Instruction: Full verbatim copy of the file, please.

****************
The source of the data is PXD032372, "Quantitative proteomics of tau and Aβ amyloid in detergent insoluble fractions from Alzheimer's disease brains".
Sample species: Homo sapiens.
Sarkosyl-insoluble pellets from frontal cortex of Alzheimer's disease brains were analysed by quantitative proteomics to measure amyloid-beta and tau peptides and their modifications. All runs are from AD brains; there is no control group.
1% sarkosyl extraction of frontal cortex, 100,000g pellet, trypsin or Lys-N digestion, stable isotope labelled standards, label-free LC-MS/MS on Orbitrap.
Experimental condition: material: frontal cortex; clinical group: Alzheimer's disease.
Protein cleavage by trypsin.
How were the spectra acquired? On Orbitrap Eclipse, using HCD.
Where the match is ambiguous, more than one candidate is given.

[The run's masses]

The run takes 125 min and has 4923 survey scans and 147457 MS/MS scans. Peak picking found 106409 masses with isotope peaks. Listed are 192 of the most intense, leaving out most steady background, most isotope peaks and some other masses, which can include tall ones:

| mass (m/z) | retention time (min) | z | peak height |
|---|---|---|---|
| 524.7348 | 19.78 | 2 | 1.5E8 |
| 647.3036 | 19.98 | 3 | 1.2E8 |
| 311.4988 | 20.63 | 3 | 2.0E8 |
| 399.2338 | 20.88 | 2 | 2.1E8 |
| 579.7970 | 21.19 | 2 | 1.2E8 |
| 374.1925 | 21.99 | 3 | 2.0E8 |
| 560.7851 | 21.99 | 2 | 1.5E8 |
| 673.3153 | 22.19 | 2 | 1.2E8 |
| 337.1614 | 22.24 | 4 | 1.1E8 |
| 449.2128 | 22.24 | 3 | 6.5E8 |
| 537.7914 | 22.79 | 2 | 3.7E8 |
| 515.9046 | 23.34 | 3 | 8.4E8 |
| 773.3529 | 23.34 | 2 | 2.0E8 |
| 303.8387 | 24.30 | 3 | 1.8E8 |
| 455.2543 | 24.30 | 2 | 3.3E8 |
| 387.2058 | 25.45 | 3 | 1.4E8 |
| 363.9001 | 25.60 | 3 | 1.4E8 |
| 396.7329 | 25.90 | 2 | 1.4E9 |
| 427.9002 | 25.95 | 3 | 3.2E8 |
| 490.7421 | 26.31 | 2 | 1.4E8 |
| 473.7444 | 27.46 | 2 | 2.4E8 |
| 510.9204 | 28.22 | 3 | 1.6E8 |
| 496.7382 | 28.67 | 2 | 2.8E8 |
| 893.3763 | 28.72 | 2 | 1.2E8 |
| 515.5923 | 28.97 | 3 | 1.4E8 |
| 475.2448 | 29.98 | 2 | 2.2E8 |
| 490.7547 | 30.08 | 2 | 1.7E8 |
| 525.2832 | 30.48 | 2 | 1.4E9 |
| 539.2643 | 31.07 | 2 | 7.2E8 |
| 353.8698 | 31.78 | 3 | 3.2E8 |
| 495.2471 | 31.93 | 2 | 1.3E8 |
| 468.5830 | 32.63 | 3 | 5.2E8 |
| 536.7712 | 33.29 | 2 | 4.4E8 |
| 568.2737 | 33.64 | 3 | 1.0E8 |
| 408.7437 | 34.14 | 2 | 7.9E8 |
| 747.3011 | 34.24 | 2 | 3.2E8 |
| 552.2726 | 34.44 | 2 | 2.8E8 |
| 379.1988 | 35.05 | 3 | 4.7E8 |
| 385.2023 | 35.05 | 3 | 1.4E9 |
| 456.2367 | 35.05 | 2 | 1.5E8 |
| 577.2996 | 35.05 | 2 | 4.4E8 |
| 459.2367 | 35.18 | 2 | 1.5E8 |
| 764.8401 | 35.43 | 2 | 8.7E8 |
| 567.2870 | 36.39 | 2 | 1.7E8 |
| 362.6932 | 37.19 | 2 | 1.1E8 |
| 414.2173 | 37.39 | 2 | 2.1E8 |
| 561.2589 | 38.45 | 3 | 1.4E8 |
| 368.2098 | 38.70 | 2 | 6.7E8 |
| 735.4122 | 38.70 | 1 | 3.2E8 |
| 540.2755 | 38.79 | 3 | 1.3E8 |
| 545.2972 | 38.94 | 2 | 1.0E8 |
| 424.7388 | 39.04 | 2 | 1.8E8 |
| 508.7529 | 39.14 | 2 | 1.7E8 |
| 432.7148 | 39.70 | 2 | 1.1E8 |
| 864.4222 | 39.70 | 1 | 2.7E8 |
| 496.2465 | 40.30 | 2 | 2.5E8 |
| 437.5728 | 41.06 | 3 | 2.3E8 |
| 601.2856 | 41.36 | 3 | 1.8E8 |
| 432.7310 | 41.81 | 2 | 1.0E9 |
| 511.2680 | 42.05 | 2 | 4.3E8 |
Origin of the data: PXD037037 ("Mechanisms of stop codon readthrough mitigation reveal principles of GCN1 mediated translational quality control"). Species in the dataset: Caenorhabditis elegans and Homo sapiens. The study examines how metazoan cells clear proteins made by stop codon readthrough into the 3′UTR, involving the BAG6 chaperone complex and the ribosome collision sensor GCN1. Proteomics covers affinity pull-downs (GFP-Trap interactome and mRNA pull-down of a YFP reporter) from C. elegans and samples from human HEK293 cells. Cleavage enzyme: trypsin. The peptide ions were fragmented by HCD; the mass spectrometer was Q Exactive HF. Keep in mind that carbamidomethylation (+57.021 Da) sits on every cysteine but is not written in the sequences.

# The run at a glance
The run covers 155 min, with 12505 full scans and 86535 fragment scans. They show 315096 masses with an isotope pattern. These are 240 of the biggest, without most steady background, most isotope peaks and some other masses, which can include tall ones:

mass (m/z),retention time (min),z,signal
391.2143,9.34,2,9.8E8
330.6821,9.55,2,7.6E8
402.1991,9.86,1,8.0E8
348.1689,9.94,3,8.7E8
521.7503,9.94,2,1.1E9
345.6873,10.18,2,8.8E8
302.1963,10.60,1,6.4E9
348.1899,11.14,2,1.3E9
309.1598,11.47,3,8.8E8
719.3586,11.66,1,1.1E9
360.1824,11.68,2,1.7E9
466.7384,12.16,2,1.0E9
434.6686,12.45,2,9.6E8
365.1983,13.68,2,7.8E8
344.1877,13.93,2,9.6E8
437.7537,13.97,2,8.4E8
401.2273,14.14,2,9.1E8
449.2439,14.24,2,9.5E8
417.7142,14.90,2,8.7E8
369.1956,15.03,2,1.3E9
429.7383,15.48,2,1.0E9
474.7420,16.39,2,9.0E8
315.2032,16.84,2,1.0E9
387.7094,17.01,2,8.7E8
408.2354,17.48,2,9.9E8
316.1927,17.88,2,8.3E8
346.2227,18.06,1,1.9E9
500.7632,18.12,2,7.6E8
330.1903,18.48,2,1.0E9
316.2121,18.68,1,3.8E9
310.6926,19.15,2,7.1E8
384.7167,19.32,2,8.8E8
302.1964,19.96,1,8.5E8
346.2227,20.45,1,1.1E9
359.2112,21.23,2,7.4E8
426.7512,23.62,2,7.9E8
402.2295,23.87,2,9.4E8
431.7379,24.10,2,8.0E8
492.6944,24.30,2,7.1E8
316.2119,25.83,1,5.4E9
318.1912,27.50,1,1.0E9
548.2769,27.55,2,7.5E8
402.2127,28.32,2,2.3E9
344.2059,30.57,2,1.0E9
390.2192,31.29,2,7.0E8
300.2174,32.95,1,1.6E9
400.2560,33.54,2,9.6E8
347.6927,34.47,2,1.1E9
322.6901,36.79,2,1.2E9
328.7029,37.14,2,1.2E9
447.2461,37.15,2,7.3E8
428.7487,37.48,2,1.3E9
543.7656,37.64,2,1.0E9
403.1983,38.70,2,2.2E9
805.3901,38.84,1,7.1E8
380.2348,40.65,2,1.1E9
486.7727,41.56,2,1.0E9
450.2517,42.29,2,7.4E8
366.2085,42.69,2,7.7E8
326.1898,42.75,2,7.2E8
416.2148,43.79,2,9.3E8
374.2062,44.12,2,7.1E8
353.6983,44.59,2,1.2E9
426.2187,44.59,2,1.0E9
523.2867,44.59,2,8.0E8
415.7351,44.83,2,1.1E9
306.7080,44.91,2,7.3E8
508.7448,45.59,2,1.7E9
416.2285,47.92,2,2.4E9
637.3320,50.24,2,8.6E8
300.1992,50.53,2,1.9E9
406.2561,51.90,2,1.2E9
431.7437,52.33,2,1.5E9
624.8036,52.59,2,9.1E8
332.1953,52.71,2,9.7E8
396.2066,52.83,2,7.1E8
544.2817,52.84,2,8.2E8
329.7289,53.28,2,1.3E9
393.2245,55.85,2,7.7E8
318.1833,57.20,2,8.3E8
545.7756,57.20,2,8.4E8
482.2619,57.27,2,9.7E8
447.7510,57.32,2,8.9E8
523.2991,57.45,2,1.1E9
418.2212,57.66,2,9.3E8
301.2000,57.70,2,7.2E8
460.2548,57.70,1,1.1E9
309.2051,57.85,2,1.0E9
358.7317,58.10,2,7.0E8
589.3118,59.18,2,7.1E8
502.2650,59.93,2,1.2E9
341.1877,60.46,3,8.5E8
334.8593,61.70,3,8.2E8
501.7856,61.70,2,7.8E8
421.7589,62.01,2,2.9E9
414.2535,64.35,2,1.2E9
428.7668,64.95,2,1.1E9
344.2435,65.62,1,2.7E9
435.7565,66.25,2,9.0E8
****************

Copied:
The source of the data is PXD032372, "Quantitative proteomics of tau and Aβ amyloid in detergent insoluble fractions from Alzheimer's disease brains".
Sample species: Homo sapiens.
Sarkosyl-insoluble pellets from frontal cortex of Alzheimer's disease brains were analysed by quantitative proteomics to measure amyloid-beta and tau peptides and their modifications. All runs are from AD brains; there is no control group.
1% sarkosyl extraction of frontal cortex, 100,000g pellet, trypsin or Lys-N digestion, stable isotope labelled standards, label-free LC-MS/MS on Orbitrap.
Experimental condition: material: frontal cortex; clinical group: Alzheimer's disease.
Protein cleavage by trypsin.
How were the spectra acquired? On Orbitrap Eclipse, using HCD.
Where the match is ambiguous, more than one candidate is given.

[The run's masses]

The run takes 125 min and has 4923 survey scans and 147457 MS/MS scans. Peak picking found 106409 masses with isotope peaks. Listed are 192 of the most intense, leaving out most steady background, most isotope peaks and some other masses, which can include tall ones:

| mass (m/z) | retention time (min) | z | peak height |
|---|---|---|---|
| 524.7348 | 19.78 | 2 | 1.5E8 |
| 647.3036 | 19.98 | 3 | 1.2E8 |
| 311.4988 | 20.63 | 3 | 2.0E8 |
| 399.2338 | 20.88 | 2 | 2.1E8 |
| 579.7970 | 21.19 | 2 | 1.2E8 |
| 374.1925 | 21.99 | 3 | 2.0E8 |
| 560.7851 | 21.99 | 2 | 1.5E8 |
| 673.3153 | 22.19 | 2 | 1.2E8 |
| 337.1614 | 22.24 | 4 | 1.1E8 |
| 449.2128 | 22.24 | 3 | 6.5E8 |
| 537.7914 | 22.79 | 2 | 3.7E8 |
| 515.9046 | 23.34 | 3 | 8.4E8 |
| 773.3529 | 23.34 | 2 | 2.0E8 |
| 303.8387 | 24.30 | 3 | 1.8E8 |
| 455.2543 | 24.30 | 2 | 3.3E8 |
| 387.2058 | 25.45 | 3 | 1.4E8 |
| 363.9001 | 25.60 | 3 | 1.4E8 |
| 396.7329 | 25.90 | 2 | 1.4E9 |
| 427.9002 | 25.95 | 3 | 3.2E8 |
| 490.7421 | 26.31 | 2 | 1.4E8 |
| 473.7444 | 27.46 | 2 | 2.4E8 |
| 510.9204 | 28.22 | 3 | 1.6E8 |
| 496.7382 | 28.67 | 2 | 2.8E8 |
| 893.3763 | 28.72 | 2 | 1.2E8 |
| 515.5923 | 28.97 | 3 | 1.4E8 |
| 475.2448 | 29.98 | 2 | 2.2E8 |
| 490.7547 | 30.08 | 2 | 1.7E8 |
| 525.2832 | 30.48 | 2 | 1.4E9 |
| 539.2643 | 31.07 | 2 | 7.2E8 |
| 353.8698 | 31.78 | 3 | 3.2E8 |
| 495.2471 | 31.93 | 2 | 1.3E8 |
| 468.5830 | 32.63 | 3 | 5.2E8 |
| 536.7712 | 33.29 | 2 | 4.4E8 |
| 568.2737 | 33.64 | 3 | 1.0E8 |
| 408.7437 | 34.14 | 2 | 7.9E8 |
| 747.3011 | 34.24 | 2 | 3.2E8 |
| 552.2726 | 34.44 | 2 | 2.8E8 |
| 379.1988 | 35.05 | 3 | 4.7E8 |
| 385.2023 | 35.05 | 3 | 1.4E9 |
| 456.2367 | 35.05 | 2 | 1.5E8 |
| 577.2996 | 35.05 | 2 | 4.4E8 |
| 459.2367 | 35.18 | 2 | 1.5E8 |
| 764.8401 | 35.43 | 2 | 8.7E8 |
| 567.2870 | 36.39 | 2 | 1.7E8 |
| 362.6932 | 37.19 | 2 | 1.1E8 |
| 414.2173 | 37.39 | 2 | 2.1E8 |
| 561.2589 | 38.45 | 3 | 1.4E8 |
| 368.2098 | 38.70 | 2 | 6.7E8 |
| 735.4122 | 38.70 | 1 | 3.2E8 |
| 540.2755 | 38.79 | 3 | 1.3E8 |
| 545.2972 | 38.94 | 2 | 1.0E8 |
| 424.7388 | 39.04 | 2 | 1.8E8 |
| 508.7529 | 39.14 | 2 | 1.7E8 |
| 432.7148 | 39.70 | 2 | 1.1E8 |
| 864.4222 | 39.70 | 1 | 2.7E8 |
| 496.2465 | 40.30 | 2 | 2.5E8 |
| 437.5728 | 41.06 | 3 | 2.3E8 |
| 601.2856 | 41.36 | 3 | 1.8E8 |
| 432.7310 | 41.81 | 2 | 1.0E9 |
| 511.2680 | 42.05 | 2 | 4.3E8 |
Origin of the data: PXD037037 ("Mechanisms of stop codon readthrough mitigation reveal principles of GCN1 mediated translational quality control"). Species in the dataset: Caenorhabditis elegans and Homo sapiens. The study examines how metazoan cells clear proteins made by stop codon readthrough into the 3′UTR, involving the BAG6 chaperone complex and the ribosome collision sensor GCN1. Proteomics covers affinity pull-downs (GFP-Trap interactome and mRNA pull-down of a YFP reporter) from C. elegans and samples from human HEK293 cells. Cleavage enzyme: trypsin. The peptide ions were fragmented by HCD; the mass spectrometer was Q Exactive HF. Keep in mind that carbamidomethylation (+57.021 Da) sits on every cysteine but is not written in the sequences.

# The run at a glance
The run covers 155 min, with 12505 full scans and 86535 fragment scans. They show 315096 masses with an isotope pattern. These are 240 of the biggest, without most steady background, most isotope peaks and some other masses, which can include tall ones:

mass (m/z),retention time (min),z,signal
391.2143,9.34,2,9.8E8
330.6821,9.55,2,7.6E8
402.1991,9.86,1,8.0E8
348.1689,9.94,3,8.7E8
521.7503,9.94,2,1.1E9
345.6873,10.18,2,8.8E8
302.1963,10.60,1,6.4E9
348.1899,11.14,2,1.3E9
309.1598,11.47,3,8.8E8
719.3586,11.66,1,1.1E9
360.1824,11.68,2,1.7E9
466.7384,12.16,2,1.0E9
434.6686,12.45,2,9.6E8
365.1983,13.68,2,7.8E8
344.1877,13.93,2,9.6E8
437.7537,13.97,2,8.4E8
401.2273,14.14,2,9.1E8
449.2439,14.24,2,9.5E8
417.7142,14.90,2,8.7E8
369.1956,15.03,2,1.3E9
429.7383,15.48,2,1.0E9
474.7420,16.39,2,9.0E8
315.2032,16.84,2,1.0E9
387.7094,17.01,2,8.7E8
408.2354,17.48,2,9.9E8
316.1927,17.88,2,8.3E8
346.2227,18.06,1,1.9E9
500.7632,18.12,2,7.6E8
330.1903,18.48,2,1.0E9
316.2121,18.68,1,3.8E9
310.6926,19.15,2,7.1E8
384.7167,19.32,2,8.8E8
302.1964,19.96,1,8.5E8
346.2227,20.45,1,1.1E9
359.2112,21.23,2,7.4E8
426.7512,23.62,2,7.9E8
402.2295,23.87,2,9.4E8
431.7379,24.10,2,8.0E8
492.6944,24.30,2,7.1E8
316.2119,25.83,1,5.4E9
318.1912,27.50,1,1.0E9
548.2769,27.55,2,7.5E8
402.2127,28.32,2,2.3E9
344.2059,30.57,2,1.0E9
390.2192,31.29,2,7.0E8
300.2174,32.95,1,1.6E9
400.2560,33.54,2,9.6E8
347.6927,34.47,2,1.1E9
322.6901,36.79,2,1.2E9
328.7029,37.14,2,1.2E9
447.2461,37.15,2,7.3E8
428.7487,37.48,2,1.3E9
543.7656,37.64,2,1.0E9
403.1983,38.70,2,2.2E9
805.3901,38.84,1,7.1E8
380.2348,40.65,2,1.1E9
486.7727,41.56,2,1.0E9
450.2517,42.29,2,7.4E8
366.2085,42.69,2,7.7E8
326.1898,42.75,2,7.2E8
416.2148,43.79,2,9.3E8
374.2062,44.12,2,7.1E8
353.6983,44.59,2,1.2E9
426.2187,44.59,2,1.0E9
523.2867,44.59,2,8.0E8
415.7351,44.83,2,1.1E9
306.7080,44.91,2,7.3E8
508.7448,45.59,2,1.7E9
416.2285,47.92,2,2.4E9
637.3320,50.24,2,8.6E8
300.1992,50.53,2,1.9E9
406.2561,51.90,2,1.2E9
431.7437,52.33,2,1.5E9
624.8036,52.59,2,9.1E8
332.1953,52.71,2,9.7E8
396.2066,52.83,2,7.1E8
544.2817,52.84,2,8.2E8
329.7289,53.28,2,1.3E9
393.2245,55.85,2,7.7E8
318.1833,57.20,2,8.3E8
545.7756,57.20,2,8.4E8
482.2619,57.27,2,9.7E8
447.7510,57.32,2,8.9E8
523.2991,57.45,2,1.1E9
418.2212,57.66,2,9.3E8
301.2000,57.70,2,7.2E8
460.2548,57.70,1,1.1E9
309.2051,57.85,2,1.0E9
358.7317,58.10,2,7.0E8
589.3118,59.18,2,7.1E8
502.2650,59.93,2,1.2E9
341.1877,60.46,3,8.5E8
334.8593,61.70,3,8.2E8
501.7856,61.70,2,7.8E8
421.7589,62.01,2,2.9E9
414.2535,64.35,2,1.2E9
428.7668,64.95,2,1.1E9
344.2435,65.62,1,2.7E9
435.7565,66.25,2,9.0E8